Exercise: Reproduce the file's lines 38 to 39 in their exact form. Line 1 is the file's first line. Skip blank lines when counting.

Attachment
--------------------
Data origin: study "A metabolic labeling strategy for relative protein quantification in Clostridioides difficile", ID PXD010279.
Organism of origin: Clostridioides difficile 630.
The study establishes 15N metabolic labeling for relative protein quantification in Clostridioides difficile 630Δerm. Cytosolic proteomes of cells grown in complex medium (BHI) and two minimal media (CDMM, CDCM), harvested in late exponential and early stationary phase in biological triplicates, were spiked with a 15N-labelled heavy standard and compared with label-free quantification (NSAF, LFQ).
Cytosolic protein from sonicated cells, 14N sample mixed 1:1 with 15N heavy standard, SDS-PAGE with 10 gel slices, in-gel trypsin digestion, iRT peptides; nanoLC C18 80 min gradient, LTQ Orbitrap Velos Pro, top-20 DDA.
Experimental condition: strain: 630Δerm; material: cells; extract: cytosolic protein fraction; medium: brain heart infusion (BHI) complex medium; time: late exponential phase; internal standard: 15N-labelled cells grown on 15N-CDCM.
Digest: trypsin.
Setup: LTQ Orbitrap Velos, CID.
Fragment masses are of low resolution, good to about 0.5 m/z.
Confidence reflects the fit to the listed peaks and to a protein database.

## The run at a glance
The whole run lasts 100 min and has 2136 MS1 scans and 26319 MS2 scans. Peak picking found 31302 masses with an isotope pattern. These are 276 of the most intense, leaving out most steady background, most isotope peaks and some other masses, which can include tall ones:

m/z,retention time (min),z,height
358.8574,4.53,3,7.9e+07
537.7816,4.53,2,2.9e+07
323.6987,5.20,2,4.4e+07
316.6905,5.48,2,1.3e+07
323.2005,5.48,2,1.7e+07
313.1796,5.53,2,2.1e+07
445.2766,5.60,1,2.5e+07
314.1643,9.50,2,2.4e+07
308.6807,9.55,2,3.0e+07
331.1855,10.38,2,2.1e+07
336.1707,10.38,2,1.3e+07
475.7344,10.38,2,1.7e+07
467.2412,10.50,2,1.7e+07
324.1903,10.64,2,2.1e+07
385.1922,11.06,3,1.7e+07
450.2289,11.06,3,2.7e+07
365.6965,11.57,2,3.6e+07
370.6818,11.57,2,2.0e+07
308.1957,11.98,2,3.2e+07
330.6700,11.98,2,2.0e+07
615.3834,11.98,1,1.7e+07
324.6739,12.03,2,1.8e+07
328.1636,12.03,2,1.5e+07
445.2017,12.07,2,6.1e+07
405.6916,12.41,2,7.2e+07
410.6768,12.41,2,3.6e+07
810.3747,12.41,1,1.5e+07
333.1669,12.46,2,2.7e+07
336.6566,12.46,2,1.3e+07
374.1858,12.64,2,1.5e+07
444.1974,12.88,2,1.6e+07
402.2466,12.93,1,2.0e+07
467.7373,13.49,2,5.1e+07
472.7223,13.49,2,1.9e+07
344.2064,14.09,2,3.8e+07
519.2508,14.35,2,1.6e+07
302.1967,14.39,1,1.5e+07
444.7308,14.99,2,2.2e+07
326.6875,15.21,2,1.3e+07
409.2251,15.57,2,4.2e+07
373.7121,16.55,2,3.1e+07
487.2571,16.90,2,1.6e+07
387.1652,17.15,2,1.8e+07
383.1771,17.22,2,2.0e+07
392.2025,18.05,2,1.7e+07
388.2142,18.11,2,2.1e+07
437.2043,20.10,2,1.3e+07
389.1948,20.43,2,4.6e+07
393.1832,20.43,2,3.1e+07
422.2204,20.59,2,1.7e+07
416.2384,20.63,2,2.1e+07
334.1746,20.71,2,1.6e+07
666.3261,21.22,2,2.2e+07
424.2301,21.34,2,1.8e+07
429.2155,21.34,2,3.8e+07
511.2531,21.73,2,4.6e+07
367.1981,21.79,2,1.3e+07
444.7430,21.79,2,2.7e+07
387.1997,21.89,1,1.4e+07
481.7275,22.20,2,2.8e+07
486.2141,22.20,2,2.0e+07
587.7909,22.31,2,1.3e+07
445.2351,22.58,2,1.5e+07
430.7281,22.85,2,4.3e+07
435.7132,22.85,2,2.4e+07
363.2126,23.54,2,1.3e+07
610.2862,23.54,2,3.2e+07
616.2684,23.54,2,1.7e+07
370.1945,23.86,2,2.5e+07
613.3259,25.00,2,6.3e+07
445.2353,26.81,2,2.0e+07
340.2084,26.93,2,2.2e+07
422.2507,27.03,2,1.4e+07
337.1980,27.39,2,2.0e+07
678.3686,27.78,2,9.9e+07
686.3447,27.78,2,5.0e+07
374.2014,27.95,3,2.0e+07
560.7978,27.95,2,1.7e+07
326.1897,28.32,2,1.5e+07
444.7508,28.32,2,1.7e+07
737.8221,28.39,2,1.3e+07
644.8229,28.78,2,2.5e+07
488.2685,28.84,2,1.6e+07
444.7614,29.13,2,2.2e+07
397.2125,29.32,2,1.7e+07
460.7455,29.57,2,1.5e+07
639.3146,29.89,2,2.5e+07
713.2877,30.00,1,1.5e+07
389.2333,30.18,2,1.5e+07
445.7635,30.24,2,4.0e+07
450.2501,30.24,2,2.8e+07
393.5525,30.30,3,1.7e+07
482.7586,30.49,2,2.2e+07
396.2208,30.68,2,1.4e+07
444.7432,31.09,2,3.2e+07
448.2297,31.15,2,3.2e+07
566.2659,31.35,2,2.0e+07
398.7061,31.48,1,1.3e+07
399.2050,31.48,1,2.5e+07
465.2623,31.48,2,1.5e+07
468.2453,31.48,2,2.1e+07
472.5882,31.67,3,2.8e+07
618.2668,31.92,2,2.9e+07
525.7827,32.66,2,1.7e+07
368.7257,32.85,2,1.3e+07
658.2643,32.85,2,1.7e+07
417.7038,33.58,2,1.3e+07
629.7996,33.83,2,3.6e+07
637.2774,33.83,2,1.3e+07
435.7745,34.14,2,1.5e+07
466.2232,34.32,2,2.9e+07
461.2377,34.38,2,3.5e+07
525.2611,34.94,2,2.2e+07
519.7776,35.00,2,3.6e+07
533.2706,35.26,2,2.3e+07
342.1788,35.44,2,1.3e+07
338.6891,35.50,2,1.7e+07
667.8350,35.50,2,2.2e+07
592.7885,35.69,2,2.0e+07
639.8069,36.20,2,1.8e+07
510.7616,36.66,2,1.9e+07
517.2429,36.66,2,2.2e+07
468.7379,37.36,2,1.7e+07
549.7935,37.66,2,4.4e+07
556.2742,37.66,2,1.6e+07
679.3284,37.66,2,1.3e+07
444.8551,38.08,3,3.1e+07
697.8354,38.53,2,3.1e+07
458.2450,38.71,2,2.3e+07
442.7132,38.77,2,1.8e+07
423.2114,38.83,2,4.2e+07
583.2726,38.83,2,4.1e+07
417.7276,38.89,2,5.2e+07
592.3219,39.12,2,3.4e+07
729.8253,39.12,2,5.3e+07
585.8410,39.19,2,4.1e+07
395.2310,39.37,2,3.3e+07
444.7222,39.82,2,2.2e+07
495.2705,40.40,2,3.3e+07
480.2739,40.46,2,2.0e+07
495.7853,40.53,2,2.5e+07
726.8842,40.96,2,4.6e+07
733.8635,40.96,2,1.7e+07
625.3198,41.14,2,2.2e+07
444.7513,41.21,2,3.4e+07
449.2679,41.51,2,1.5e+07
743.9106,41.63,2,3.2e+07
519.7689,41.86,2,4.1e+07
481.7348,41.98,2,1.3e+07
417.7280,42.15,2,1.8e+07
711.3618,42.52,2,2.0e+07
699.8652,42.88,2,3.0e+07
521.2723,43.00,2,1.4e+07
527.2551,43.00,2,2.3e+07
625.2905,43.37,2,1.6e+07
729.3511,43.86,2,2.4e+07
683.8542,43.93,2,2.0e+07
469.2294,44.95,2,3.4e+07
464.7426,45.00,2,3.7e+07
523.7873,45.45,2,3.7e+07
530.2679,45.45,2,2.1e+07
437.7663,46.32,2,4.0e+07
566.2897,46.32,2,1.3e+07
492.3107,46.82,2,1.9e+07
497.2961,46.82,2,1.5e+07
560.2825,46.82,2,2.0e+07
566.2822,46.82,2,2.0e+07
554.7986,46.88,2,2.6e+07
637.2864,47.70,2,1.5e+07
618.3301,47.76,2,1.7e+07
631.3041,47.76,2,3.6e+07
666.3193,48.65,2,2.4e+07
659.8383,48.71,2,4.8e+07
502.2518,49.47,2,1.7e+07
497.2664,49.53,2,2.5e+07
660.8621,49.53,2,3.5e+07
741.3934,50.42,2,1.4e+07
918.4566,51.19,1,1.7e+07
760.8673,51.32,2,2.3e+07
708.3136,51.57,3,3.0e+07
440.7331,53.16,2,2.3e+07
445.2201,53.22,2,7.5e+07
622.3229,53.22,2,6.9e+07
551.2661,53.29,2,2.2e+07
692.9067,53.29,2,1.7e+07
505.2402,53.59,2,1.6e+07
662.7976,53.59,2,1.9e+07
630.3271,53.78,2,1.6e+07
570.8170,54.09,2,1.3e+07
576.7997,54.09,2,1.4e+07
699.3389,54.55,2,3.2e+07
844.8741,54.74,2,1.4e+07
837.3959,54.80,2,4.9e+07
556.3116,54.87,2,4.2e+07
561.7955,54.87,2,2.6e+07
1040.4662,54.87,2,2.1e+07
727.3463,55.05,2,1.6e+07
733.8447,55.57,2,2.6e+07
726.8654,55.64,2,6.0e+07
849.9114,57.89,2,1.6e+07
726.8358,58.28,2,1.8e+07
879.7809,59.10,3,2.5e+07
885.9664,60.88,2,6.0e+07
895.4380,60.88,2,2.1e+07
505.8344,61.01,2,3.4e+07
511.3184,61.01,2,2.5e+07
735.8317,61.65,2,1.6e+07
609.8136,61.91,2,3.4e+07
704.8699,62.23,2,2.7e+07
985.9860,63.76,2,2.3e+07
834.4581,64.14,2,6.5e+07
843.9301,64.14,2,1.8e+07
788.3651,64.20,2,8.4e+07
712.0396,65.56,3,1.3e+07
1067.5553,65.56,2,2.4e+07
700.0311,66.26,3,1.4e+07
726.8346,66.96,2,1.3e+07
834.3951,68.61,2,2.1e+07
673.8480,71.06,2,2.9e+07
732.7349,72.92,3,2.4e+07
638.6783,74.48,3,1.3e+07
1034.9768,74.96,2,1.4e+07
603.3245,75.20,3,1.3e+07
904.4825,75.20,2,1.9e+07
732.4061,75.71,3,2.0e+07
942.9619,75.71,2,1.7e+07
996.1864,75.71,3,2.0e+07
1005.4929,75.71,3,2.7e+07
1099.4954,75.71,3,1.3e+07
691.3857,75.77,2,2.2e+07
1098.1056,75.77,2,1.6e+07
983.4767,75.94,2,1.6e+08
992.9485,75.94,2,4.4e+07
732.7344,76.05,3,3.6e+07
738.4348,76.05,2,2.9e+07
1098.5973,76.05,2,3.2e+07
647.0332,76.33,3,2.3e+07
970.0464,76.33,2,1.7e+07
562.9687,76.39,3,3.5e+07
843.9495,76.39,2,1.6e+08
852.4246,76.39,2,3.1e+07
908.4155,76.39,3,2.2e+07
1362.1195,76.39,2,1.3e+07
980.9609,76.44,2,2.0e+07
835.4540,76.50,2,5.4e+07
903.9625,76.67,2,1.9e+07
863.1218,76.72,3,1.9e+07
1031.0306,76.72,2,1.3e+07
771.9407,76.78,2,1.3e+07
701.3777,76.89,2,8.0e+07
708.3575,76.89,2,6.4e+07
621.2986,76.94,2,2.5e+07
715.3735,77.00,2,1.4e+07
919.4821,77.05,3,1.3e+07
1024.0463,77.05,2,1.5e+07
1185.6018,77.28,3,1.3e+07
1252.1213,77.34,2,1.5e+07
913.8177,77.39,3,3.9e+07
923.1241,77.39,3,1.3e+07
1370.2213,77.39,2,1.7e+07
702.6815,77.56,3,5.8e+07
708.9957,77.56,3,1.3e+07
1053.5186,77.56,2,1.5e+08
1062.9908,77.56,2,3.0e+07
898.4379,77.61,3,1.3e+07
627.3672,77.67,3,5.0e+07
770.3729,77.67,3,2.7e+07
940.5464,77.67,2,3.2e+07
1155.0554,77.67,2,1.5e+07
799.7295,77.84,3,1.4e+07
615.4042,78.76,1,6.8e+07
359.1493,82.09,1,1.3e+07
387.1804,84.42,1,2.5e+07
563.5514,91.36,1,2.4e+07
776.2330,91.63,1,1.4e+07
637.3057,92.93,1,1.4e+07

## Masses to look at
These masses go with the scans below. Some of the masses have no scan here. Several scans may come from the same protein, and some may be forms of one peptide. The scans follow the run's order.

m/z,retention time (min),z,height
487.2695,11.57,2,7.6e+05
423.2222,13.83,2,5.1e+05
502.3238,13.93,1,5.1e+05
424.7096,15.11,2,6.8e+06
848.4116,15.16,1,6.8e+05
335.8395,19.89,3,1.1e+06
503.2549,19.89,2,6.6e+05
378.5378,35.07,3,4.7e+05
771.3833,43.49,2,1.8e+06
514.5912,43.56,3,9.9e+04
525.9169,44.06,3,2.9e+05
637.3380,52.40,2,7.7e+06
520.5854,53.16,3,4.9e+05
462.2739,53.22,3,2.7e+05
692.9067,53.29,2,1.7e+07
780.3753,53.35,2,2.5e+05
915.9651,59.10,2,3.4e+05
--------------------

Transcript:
410.6768,12.41,2,3.6e+07
810.3747,12.41,1,1.5e+07